I think about how it will work later. It probably doesn’t do much good, but there’s a lot of time here. Time enough to go through the options. Imagine the scenarios. Whether the imagined sky will work on the outside. Whether I’ll be able to do it when I’m actually walking instead of walking in my head. The imagined world is eyes down. The beach ball is up. It seems that might matter. I try the imagined world eyes up. I try it for three days and can’t make it to five. It’s distracting in a nonspecific way. I can make most things work, but not that. The imagined world is down. There’s nothing I can do about it. I try shifting it up just a little each day. But there’s a way of looking down the line of the nose that just works. I get what I get from it. All of the sky. The clouds. The numbers and the names. But I know that there’s more. I know that there’s also a calming that can come. With the not looking. I know I’m not doing it right. I’m not even trying.
There will be months of inside before I get out. And now I can walk without walking. That’s something I can keep. Even when I’m back on my feet. All of those nights trying to let Cat sleep. I’ll be able to pace them out. I’ll have the night sky. Maybe that’s what I need to find the names.
Lisa Birman is a poet and novelist. She has just published her first novel, How To Walk Away (Spuyten Duyvil Press, 2015).
Lisa is the author of the poetry collection For That Return Passage – a Valentine for the United States of America (Hollowdeck Press), and co-editor of the anthology Civil Disobediences: Poetics and Politics in Action (Coffee House Press). Her work has appeared in a wide range of well-respected poetry journals and she has published several chapbooks of poetry, including deportation poems and a trilogy of chapbooks in collaboration with Berlin-based singer/songwriter Josepha Conrad.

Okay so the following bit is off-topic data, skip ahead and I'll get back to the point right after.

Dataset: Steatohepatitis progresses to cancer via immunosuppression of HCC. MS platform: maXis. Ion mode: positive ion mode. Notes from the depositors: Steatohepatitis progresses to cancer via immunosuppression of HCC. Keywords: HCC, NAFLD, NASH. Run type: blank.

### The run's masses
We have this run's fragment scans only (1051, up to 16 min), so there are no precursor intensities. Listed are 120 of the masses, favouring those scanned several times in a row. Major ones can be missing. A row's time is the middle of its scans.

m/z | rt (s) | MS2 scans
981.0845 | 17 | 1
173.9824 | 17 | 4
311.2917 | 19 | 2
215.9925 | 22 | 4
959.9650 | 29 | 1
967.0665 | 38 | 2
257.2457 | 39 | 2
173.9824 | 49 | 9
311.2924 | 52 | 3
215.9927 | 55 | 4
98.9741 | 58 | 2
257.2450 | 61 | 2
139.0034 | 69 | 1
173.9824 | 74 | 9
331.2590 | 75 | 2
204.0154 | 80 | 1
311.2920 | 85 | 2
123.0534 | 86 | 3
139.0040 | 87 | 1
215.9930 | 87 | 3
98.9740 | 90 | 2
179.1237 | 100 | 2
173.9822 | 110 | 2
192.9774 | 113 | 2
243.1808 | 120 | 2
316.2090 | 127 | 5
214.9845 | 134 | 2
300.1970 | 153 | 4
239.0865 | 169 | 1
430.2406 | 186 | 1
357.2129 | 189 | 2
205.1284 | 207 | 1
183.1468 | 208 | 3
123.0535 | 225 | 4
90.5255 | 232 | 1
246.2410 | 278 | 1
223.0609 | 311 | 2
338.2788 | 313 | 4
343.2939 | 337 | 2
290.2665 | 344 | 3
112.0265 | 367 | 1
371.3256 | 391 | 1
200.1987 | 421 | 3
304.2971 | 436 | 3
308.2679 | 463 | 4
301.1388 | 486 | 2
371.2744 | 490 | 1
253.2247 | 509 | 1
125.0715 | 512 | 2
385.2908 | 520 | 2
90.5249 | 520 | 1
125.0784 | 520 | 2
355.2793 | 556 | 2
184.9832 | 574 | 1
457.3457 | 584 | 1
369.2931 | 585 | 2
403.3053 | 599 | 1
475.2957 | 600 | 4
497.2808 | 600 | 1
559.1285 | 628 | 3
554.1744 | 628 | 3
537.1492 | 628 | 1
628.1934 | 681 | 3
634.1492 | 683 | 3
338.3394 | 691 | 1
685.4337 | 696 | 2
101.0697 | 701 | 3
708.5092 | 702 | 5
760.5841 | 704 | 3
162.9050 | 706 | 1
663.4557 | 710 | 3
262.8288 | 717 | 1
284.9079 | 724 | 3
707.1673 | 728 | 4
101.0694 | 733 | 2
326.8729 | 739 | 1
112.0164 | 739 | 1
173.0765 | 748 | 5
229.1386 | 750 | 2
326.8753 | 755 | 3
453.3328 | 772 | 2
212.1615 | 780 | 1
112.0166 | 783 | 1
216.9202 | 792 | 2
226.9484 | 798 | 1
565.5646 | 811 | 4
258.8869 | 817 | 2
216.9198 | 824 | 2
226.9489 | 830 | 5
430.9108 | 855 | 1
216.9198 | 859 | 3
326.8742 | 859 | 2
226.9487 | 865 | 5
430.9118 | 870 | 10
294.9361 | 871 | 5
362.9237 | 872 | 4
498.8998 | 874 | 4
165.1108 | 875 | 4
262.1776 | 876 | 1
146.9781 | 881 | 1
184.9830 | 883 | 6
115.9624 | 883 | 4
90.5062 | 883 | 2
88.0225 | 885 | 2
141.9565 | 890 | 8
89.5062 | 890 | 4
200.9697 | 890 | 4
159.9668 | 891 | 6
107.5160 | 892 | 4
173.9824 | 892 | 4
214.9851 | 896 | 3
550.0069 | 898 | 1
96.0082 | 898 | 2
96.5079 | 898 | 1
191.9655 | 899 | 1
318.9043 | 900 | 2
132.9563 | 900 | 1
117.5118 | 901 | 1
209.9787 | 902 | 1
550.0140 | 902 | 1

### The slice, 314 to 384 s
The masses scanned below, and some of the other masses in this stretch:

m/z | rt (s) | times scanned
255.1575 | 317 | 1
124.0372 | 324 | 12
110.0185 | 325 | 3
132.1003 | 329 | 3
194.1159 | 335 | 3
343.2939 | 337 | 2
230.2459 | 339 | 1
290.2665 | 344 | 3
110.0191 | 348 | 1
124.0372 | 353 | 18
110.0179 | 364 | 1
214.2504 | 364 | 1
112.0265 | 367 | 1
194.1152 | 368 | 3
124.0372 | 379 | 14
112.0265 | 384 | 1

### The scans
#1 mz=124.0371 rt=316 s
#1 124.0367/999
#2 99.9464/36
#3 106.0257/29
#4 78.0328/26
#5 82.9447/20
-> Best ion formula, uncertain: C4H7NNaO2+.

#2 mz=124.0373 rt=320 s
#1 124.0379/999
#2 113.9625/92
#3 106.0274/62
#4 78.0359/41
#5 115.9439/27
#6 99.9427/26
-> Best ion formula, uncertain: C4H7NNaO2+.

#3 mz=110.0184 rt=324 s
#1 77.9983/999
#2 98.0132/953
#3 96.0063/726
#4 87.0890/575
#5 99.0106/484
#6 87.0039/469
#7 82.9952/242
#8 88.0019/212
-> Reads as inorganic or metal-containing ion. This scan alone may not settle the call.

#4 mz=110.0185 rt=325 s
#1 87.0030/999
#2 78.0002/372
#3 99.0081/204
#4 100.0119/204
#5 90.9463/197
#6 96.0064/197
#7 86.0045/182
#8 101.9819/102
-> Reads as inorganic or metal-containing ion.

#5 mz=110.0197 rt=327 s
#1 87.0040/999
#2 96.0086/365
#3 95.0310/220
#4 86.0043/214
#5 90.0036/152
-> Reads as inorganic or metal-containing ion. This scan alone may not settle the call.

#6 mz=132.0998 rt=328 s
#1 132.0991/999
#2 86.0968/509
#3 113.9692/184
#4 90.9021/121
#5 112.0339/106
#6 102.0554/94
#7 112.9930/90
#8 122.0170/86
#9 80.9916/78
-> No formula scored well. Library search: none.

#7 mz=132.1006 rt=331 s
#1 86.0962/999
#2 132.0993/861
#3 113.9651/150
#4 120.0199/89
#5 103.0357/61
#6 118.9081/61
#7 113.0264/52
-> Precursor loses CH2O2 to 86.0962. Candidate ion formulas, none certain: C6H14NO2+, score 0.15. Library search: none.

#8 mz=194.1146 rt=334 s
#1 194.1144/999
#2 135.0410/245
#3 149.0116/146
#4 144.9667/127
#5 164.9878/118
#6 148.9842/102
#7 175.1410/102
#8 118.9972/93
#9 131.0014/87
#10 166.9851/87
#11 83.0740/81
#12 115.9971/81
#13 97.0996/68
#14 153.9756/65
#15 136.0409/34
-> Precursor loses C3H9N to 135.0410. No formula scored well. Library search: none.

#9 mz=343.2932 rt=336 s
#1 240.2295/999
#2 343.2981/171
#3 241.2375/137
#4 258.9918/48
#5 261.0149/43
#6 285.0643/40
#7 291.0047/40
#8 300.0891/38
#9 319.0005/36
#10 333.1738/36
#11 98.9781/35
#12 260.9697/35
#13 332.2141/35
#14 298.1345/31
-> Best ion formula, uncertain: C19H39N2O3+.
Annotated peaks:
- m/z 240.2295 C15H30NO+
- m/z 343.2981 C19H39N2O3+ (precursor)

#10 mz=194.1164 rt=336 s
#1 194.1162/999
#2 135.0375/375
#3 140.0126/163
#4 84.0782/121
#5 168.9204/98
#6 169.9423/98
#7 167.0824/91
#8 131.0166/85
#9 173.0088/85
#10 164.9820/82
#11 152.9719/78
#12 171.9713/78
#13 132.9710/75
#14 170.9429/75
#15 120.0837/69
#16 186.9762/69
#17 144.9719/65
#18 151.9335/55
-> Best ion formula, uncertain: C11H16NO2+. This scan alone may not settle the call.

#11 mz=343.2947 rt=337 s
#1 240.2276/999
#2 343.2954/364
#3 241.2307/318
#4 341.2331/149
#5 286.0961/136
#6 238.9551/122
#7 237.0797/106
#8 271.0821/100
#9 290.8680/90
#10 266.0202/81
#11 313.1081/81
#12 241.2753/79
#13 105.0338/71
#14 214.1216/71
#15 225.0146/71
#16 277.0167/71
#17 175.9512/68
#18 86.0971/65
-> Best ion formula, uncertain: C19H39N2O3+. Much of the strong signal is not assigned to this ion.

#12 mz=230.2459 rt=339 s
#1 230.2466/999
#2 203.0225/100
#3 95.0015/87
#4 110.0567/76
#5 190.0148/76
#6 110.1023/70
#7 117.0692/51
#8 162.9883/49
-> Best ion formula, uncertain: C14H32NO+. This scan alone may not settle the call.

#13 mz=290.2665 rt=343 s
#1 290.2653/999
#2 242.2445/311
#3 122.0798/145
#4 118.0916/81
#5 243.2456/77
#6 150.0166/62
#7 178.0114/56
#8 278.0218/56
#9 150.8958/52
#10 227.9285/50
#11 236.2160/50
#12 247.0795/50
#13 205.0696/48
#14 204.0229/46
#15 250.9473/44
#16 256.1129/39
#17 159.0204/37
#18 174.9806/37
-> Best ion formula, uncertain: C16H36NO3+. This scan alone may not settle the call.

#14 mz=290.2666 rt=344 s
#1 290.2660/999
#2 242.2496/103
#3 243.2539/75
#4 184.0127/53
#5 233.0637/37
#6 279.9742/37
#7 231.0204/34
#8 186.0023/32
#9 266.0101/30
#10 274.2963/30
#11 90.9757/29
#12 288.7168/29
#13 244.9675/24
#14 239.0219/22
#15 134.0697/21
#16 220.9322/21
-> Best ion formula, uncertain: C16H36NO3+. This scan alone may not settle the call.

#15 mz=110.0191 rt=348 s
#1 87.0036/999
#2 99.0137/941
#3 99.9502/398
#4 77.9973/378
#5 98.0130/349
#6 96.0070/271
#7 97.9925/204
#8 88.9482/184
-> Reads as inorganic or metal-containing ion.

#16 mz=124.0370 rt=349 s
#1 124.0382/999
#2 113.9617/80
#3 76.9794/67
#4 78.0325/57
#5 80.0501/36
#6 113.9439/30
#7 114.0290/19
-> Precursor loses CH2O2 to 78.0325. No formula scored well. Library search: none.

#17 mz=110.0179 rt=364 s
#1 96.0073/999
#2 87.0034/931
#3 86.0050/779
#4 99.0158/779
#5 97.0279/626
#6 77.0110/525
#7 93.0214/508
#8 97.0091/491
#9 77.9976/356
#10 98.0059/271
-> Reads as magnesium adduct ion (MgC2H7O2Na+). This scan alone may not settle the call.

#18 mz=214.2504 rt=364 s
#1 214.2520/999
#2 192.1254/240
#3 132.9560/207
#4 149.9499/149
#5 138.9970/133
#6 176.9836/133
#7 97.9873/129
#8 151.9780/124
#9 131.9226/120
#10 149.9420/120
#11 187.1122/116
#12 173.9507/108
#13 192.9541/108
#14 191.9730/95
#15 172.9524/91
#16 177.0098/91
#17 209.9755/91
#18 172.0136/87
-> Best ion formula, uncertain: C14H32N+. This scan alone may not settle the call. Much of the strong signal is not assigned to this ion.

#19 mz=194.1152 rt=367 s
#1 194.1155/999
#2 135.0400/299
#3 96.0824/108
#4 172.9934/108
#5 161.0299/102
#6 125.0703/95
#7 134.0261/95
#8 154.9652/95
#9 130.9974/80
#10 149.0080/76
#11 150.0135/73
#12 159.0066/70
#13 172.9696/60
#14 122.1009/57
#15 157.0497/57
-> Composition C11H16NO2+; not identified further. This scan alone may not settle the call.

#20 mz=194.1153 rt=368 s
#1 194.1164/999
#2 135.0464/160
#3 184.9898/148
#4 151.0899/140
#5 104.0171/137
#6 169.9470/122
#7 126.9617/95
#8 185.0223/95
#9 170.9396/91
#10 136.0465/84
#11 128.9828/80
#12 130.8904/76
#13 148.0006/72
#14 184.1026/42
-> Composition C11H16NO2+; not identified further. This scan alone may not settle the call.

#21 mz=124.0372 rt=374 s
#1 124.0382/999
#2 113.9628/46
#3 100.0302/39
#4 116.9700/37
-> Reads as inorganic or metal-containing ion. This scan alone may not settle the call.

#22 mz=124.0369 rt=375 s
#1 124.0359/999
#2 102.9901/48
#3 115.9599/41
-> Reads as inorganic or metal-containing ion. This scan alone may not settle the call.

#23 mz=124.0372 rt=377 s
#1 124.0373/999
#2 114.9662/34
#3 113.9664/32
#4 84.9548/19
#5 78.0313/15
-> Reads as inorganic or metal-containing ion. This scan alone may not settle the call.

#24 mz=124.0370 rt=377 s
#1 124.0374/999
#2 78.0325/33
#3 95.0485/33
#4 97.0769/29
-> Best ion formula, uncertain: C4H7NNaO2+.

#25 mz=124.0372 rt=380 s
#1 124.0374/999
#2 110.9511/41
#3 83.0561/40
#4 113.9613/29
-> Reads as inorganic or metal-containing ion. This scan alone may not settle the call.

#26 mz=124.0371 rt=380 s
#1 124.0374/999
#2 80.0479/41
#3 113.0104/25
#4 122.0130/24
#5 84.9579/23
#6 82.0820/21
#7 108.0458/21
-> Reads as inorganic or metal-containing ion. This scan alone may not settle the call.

Lisa has been teaching writing in the United States, Australia, and the Czech Republic for the past fifteen years. She served as the Director of the prestigious Summer Writing Program at Naropa University’s Jack Kerouac School of Disembodied Poetics for twelve years and continues to teach for the MFA in Creative Writing.
Originally from Melbourne, Australia, Lisa moved to New York via Seattle in 1995. She moved to Boulder, Colorado in 1997 to pursue her MFA in Writing and Poetics. Now a dual citizen, she’s still Australian at heart and often trades the Colorado winter for a few months of Melbourne summer to spend time with her family.
Lisa resides in Boulder, Colorado, where she works as a freelance writer and editor. She is the editor of a forthcoming collection of letters from Frances LeFevre Waldman to poet Anne Waldman, Dearest Annie, You wanted a report on Berkson’s class (Hanging Loose Press), and is currently completing her second novel.
Beth Couture‘s work can be found in a number of journals and anthologies, including Gargoyle, Drunken Boat, The Southeast Review, Ragazine, and Thirty Under Thirty from Starcherone Books. She is currently working on her MSS at Bryn Mawr in Philadelphia.